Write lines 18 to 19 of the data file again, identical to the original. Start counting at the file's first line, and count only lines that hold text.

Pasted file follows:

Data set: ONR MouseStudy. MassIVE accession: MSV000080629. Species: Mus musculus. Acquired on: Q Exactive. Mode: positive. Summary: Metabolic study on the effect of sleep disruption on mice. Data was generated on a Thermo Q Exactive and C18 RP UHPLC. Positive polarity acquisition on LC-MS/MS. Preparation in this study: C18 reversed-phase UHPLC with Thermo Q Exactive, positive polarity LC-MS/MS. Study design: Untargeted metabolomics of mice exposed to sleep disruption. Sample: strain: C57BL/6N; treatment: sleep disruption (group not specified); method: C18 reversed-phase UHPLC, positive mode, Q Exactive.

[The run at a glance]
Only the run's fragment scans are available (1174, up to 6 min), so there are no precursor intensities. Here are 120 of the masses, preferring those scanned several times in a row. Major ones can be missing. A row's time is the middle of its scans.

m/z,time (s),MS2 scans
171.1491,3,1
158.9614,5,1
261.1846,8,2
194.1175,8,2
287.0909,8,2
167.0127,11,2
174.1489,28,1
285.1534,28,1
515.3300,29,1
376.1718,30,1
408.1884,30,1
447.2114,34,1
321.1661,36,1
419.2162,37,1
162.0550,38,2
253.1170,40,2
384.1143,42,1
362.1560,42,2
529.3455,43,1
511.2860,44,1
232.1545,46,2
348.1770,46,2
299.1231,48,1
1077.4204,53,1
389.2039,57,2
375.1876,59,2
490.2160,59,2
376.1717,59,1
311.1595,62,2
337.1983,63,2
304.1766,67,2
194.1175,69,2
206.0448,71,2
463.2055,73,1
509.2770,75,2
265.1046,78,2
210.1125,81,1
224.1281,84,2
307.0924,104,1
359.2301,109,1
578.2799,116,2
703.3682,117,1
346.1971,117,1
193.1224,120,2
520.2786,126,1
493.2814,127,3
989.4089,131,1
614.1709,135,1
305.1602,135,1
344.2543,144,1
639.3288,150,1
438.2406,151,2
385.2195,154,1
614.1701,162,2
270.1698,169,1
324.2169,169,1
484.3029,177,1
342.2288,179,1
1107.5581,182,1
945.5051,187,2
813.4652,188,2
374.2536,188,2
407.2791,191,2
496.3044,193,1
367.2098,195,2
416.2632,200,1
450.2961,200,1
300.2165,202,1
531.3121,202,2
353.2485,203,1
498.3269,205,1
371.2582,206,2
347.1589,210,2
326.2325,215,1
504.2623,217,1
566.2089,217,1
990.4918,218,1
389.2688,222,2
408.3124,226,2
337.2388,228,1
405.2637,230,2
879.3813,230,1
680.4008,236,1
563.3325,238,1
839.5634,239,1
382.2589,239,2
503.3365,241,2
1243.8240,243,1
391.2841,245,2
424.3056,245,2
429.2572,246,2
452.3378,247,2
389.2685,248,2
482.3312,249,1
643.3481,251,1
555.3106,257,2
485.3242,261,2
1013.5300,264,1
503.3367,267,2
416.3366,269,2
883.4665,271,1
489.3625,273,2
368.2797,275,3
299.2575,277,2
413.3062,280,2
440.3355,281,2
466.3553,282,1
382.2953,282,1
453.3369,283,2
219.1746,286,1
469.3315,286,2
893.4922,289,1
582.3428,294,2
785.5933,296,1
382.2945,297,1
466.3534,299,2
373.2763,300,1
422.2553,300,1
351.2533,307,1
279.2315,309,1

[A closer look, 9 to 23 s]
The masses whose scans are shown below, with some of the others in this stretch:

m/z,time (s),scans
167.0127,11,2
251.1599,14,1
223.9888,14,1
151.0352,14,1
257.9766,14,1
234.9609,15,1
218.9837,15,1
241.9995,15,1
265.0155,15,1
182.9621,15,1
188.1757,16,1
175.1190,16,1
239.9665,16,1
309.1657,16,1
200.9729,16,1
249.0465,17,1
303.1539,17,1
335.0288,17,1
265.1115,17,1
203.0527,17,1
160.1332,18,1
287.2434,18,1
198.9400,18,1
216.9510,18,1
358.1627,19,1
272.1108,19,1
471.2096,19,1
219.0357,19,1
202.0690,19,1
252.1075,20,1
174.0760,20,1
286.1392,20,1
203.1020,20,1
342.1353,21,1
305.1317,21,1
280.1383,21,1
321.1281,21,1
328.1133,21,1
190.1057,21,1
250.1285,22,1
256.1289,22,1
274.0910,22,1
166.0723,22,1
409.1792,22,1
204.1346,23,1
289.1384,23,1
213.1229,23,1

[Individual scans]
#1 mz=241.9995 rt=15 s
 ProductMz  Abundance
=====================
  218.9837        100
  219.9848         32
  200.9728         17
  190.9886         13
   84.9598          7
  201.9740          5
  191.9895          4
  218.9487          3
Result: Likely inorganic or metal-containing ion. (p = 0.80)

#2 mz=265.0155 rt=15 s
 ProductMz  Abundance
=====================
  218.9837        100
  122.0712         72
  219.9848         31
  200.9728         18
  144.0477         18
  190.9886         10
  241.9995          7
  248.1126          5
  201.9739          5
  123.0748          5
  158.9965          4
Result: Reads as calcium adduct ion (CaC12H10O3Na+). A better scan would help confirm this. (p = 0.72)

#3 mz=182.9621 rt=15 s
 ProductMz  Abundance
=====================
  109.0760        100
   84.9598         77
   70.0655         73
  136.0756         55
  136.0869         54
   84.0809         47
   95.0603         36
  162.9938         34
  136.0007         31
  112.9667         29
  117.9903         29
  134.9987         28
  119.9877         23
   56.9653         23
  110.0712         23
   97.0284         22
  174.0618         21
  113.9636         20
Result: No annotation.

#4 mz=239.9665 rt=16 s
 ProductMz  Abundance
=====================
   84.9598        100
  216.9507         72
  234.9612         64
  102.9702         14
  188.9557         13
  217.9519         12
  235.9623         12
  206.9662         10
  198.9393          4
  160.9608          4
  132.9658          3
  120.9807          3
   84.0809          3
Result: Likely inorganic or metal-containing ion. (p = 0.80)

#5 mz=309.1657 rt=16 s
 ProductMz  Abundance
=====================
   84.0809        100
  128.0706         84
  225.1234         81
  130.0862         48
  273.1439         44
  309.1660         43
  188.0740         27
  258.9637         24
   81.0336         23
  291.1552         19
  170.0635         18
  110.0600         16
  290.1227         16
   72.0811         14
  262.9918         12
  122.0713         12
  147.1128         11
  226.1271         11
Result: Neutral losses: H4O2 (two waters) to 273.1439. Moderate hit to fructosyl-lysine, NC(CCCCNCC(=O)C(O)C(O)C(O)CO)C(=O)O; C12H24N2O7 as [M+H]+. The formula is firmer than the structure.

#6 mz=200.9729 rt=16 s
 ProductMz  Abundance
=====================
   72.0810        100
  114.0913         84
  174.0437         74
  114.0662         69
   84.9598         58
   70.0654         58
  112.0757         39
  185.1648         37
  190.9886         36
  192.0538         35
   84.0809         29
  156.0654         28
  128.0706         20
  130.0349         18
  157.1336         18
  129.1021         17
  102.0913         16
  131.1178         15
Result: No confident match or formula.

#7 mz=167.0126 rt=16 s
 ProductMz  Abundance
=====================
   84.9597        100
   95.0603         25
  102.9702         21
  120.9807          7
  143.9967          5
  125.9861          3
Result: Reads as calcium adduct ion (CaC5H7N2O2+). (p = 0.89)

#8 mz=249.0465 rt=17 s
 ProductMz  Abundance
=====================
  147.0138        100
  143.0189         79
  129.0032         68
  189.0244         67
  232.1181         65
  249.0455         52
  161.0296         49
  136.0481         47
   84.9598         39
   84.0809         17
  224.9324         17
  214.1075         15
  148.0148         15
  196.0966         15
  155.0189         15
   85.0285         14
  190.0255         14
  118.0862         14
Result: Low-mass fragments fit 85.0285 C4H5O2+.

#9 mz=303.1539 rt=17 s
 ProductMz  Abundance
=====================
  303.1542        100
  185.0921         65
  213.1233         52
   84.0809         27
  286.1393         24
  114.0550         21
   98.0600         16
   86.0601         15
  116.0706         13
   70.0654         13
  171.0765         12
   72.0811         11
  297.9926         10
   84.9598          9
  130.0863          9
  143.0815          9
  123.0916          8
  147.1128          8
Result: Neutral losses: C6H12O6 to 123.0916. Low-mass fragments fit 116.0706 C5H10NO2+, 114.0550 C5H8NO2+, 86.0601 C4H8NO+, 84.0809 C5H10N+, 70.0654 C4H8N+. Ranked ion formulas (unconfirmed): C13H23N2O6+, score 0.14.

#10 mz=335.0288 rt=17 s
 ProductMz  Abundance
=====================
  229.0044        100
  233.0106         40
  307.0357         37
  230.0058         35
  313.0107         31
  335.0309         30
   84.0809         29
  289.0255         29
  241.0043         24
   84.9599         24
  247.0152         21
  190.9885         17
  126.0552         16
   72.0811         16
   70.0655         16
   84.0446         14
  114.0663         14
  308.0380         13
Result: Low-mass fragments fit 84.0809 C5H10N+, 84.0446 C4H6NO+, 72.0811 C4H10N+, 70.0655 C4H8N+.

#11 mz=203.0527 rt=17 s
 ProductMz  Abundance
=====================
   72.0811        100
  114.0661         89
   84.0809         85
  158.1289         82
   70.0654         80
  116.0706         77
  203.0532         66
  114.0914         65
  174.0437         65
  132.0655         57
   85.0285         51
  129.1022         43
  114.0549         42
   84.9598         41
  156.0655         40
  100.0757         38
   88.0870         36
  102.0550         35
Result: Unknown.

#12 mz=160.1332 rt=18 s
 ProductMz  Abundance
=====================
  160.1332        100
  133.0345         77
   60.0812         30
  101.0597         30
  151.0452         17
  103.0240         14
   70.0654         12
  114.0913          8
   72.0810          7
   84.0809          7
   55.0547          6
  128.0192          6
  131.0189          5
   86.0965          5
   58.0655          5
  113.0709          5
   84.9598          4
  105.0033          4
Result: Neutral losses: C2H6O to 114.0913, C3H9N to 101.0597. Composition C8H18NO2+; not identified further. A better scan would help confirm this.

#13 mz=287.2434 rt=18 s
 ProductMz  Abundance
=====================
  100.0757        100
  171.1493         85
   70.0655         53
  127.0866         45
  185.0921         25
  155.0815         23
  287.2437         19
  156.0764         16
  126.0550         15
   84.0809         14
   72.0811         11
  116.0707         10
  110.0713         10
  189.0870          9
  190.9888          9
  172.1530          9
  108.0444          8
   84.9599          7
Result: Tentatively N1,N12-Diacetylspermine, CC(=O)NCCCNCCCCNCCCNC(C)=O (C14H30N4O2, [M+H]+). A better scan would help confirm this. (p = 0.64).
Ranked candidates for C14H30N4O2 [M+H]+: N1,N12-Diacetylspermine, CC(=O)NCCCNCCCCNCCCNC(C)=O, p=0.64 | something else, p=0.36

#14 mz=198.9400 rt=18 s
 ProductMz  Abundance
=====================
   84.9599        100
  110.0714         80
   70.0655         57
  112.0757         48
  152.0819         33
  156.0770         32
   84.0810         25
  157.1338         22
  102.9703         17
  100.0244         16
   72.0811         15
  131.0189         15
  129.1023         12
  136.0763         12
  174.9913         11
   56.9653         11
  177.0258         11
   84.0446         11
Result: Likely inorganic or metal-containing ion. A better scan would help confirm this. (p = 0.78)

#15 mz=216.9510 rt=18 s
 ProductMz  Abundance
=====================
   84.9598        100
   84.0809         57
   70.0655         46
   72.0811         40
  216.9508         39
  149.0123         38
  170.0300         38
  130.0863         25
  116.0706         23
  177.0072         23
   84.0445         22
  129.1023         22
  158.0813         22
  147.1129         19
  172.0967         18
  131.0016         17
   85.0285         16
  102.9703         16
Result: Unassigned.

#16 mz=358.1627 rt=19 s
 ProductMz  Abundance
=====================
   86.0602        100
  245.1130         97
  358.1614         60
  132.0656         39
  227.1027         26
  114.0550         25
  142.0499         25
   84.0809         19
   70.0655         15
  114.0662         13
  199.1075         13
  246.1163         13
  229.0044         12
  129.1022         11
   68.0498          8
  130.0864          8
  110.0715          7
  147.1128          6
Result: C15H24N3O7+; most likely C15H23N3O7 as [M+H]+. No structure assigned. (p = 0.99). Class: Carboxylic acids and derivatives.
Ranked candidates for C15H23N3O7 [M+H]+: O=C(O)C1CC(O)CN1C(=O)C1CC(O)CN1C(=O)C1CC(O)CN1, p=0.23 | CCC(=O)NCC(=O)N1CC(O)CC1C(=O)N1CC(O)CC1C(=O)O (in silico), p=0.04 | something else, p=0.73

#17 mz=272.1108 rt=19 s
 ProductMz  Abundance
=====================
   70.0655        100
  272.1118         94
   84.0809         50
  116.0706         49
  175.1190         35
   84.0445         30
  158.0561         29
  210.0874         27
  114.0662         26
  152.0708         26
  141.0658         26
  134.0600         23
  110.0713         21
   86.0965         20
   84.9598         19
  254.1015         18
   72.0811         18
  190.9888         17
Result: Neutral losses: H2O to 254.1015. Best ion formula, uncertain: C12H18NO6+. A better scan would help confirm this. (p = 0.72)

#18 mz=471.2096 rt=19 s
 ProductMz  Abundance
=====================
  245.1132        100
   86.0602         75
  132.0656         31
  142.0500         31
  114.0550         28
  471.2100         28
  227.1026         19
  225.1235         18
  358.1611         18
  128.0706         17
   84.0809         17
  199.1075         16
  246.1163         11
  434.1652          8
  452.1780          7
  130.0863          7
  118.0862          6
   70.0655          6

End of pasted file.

419.2162,37,1
162.0550,38,2